In our country, idealism and a sense of service to the community has all but vanished from our parliament and our local government authorities. After the downfall of Thatcher, and the rise of Tony Blair, we have seen our political parties morph into one homogenous blob, peopled by career politicians with only self interest at heart.
Years ago now, a cousin of mine announced to my father that he was leaving the Diplomatic service and thinking of a career in politics. He was asked what party he intended to stand for. He shrugged: doesn't really matter, he said. My father was incandescent with rage. Despite being a die hard Tory, he did not care which party his nephew stood for, but to have no allegiance at all, no political conviction, was in his view an absolute scandal. But typical of the contemporary politician, I would say. And therein lies the fault.
We no longer have politicians like Mo entering politics as a vocation, because they want to serve the greater community, fuelled by idealism. Our politicians want only to serve their own self interests. They want a career,with expenses, allowances and priviliges, not a chance to help their fellow men and women. To be elected, it is necessary to please as many people as possible, so extreme political positions are avoided. And the Coalition government we have been landed with is the natural conclusion of this trend. How I miss the days when Tories were gentlemen, who looked on politics as a duty - noblesse oblige and all that - and Labour MPs were sturdy socialists, fighting to drag the working classes out of the mire of poverty and social injustice.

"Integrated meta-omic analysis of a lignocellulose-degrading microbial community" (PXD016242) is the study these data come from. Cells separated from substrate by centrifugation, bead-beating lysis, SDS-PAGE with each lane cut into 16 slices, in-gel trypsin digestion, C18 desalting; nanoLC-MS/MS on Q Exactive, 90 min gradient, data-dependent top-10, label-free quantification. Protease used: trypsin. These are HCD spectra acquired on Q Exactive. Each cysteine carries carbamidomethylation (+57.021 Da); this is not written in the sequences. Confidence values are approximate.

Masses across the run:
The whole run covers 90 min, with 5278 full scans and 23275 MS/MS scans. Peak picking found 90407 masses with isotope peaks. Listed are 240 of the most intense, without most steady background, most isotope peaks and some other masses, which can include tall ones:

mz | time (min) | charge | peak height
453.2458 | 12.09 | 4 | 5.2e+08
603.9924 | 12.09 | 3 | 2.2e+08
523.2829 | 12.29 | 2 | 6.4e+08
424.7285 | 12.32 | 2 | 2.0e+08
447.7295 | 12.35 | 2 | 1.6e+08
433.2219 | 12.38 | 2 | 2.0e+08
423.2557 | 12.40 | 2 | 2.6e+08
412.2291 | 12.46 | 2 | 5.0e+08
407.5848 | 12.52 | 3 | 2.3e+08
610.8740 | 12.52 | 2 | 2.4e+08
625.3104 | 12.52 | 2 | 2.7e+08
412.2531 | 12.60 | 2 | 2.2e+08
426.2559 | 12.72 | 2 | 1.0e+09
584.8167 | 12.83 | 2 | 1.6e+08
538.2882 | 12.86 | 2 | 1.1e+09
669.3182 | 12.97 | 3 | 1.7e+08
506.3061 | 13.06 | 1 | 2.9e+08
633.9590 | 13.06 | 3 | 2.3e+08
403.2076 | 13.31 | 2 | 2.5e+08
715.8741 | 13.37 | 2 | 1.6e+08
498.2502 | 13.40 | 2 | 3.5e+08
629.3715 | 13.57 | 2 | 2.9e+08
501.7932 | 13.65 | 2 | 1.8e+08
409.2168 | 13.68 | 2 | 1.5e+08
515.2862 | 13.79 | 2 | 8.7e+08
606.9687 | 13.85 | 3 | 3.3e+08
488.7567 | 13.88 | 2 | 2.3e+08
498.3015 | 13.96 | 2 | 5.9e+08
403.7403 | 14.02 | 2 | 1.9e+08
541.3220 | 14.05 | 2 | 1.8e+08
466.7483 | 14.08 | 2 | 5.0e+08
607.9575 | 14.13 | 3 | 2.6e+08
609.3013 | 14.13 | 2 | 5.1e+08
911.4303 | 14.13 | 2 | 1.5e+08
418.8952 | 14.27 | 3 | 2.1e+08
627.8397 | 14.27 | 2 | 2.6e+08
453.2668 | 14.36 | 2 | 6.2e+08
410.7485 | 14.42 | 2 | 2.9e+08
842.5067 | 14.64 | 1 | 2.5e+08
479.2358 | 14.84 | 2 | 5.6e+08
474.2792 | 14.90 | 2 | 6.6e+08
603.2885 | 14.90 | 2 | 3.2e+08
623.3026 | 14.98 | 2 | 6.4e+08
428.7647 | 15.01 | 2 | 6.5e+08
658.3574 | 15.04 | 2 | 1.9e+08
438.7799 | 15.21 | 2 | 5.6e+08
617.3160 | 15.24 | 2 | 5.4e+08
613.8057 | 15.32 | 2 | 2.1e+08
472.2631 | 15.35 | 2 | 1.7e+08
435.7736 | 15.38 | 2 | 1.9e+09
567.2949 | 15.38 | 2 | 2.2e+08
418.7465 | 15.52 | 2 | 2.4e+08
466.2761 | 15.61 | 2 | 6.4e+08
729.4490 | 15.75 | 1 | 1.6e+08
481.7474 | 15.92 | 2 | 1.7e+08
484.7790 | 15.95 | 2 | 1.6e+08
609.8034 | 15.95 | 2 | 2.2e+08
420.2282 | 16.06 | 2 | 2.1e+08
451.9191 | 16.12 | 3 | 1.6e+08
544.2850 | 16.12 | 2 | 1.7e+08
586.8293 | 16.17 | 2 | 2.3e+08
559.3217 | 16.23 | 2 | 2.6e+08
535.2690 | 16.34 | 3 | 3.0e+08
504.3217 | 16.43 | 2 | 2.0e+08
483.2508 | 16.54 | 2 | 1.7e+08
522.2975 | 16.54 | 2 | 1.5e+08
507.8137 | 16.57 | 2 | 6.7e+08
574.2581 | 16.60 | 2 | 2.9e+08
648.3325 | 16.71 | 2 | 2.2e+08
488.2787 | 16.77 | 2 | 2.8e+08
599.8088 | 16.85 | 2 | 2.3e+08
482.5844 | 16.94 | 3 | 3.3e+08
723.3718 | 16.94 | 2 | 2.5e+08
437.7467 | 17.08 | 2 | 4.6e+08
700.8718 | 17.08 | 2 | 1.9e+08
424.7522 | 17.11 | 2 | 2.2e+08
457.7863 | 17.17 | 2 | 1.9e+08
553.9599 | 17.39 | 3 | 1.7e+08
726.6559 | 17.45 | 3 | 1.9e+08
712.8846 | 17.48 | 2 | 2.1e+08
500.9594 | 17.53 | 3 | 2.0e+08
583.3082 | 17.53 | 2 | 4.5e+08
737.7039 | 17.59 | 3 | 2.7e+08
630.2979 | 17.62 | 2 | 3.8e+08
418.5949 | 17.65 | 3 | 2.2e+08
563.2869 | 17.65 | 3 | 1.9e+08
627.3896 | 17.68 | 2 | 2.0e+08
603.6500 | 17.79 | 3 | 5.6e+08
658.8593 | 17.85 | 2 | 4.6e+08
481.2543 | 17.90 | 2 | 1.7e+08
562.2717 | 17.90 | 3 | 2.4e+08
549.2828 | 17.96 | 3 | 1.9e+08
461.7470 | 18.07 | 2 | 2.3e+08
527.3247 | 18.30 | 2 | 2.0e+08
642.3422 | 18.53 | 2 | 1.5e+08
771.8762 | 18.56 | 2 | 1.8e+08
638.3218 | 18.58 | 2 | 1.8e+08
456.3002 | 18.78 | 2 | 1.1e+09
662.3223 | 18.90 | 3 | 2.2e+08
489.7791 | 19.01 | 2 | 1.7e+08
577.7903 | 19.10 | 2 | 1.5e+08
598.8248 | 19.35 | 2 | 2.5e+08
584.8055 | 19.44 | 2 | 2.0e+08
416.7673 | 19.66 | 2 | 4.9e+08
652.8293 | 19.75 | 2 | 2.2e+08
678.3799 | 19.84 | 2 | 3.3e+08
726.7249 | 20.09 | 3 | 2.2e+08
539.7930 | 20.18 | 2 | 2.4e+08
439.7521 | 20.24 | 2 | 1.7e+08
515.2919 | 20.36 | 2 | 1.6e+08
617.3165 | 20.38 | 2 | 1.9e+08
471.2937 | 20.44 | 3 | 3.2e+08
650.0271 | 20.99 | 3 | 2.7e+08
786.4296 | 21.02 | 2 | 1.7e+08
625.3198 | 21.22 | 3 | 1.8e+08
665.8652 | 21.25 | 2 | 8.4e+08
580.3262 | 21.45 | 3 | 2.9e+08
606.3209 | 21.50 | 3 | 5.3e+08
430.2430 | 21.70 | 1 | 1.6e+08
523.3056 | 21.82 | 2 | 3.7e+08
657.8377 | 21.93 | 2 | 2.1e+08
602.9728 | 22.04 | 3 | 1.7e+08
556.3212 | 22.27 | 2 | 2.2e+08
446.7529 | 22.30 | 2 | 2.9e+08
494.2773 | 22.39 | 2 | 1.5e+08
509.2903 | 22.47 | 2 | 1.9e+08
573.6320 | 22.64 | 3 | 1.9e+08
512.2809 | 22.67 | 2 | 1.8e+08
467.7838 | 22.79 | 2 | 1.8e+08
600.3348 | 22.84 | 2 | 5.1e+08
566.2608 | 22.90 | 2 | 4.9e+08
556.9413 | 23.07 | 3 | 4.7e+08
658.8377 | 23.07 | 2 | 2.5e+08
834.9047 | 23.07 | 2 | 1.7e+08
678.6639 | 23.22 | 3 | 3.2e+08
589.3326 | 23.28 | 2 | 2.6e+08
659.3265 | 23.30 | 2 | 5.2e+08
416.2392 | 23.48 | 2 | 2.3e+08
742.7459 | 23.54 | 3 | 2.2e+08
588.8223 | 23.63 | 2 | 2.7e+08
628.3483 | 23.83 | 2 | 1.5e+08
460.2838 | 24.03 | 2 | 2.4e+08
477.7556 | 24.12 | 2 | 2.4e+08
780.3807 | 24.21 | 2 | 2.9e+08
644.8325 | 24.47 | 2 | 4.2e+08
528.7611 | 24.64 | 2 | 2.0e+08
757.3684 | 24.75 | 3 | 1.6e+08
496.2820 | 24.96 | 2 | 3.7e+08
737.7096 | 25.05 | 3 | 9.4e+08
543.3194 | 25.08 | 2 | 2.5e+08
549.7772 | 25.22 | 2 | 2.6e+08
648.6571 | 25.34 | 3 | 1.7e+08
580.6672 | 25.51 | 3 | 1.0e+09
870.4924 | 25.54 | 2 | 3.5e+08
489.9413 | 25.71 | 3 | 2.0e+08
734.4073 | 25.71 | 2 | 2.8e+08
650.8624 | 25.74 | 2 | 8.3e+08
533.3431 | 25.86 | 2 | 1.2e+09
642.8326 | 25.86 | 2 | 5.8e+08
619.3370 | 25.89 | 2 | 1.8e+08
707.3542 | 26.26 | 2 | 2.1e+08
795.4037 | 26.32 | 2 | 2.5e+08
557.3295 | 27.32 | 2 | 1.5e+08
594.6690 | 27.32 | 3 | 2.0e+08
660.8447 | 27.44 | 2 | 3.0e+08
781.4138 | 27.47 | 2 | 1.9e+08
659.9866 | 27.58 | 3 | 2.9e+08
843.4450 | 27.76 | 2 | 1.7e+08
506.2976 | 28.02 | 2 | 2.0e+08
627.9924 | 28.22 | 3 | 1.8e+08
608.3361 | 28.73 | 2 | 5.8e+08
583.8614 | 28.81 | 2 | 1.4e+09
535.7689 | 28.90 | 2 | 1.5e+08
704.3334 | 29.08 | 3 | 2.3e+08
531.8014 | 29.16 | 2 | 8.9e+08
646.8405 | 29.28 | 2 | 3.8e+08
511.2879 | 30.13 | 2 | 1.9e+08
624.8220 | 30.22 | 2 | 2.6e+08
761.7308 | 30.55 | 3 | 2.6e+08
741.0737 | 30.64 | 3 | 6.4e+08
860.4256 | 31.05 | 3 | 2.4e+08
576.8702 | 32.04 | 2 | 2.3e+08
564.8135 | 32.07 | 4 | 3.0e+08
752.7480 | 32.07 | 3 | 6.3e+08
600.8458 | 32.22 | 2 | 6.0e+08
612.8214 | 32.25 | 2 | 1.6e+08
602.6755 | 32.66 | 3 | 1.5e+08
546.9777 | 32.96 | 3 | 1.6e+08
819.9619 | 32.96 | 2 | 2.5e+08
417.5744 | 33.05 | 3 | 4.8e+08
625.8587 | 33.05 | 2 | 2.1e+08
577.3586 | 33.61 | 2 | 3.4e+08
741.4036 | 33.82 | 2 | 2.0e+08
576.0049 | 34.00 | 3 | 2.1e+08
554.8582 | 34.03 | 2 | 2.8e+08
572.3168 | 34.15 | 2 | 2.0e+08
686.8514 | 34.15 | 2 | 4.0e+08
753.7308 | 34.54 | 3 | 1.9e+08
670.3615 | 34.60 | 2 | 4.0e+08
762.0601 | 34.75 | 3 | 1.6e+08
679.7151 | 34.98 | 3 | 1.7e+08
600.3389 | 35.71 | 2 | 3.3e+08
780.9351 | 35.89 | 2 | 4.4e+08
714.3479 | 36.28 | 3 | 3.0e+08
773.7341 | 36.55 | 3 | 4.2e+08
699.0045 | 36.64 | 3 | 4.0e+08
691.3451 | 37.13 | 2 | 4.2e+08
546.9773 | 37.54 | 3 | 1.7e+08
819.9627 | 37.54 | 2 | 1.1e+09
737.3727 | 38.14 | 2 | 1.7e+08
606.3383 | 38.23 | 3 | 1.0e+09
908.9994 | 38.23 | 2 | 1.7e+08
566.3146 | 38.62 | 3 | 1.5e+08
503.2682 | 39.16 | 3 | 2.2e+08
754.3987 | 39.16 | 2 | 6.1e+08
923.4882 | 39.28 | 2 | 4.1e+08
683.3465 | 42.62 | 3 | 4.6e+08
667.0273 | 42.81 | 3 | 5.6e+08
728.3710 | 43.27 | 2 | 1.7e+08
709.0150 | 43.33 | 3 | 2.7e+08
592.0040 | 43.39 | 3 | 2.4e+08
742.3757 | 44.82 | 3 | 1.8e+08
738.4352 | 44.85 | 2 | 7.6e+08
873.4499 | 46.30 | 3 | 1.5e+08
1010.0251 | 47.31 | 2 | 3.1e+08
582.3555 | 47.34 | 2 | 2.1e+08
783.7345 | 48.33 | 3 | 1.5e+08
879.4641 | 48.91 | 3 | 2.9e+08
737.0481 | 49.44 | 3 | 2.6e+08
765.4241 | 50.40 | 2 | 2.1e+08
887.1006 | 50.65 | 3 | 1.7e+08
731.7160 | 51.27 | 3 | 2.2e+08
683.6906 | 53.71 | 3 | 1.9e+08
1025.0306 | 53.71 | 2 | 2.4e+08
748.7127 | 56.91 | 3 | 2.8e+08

The rot set in with that grocer's daughter from Grantham, of course. If there is anything worse than a jumped up, working class Tory, I have yet to come across it. Call me a snob, but I like my political enemies to be shameless landed aristocrats with good table manners, the Harold Macmillan type of Tory, not the coarse, aggressive Tebbit model. Old Tories have a sense of duty and responsibilty to the less advantaged: new Tories don't give a shit about anyone but themselves. If they managed to pull themselves out of the gutter, they don't understand why everyone else cannot do the same. The old values of tradition and honour are of no interest to them: all that matters now is material gain, and profit. For the sake of party image, they retain a few of the old school Tories like Cameron and Osborne, now in partnership with that nice Tory-lite Mr Clegg: all public schoolboys and class traitors. Aristos pretending to be middle class in order to be electable. Yeurgh.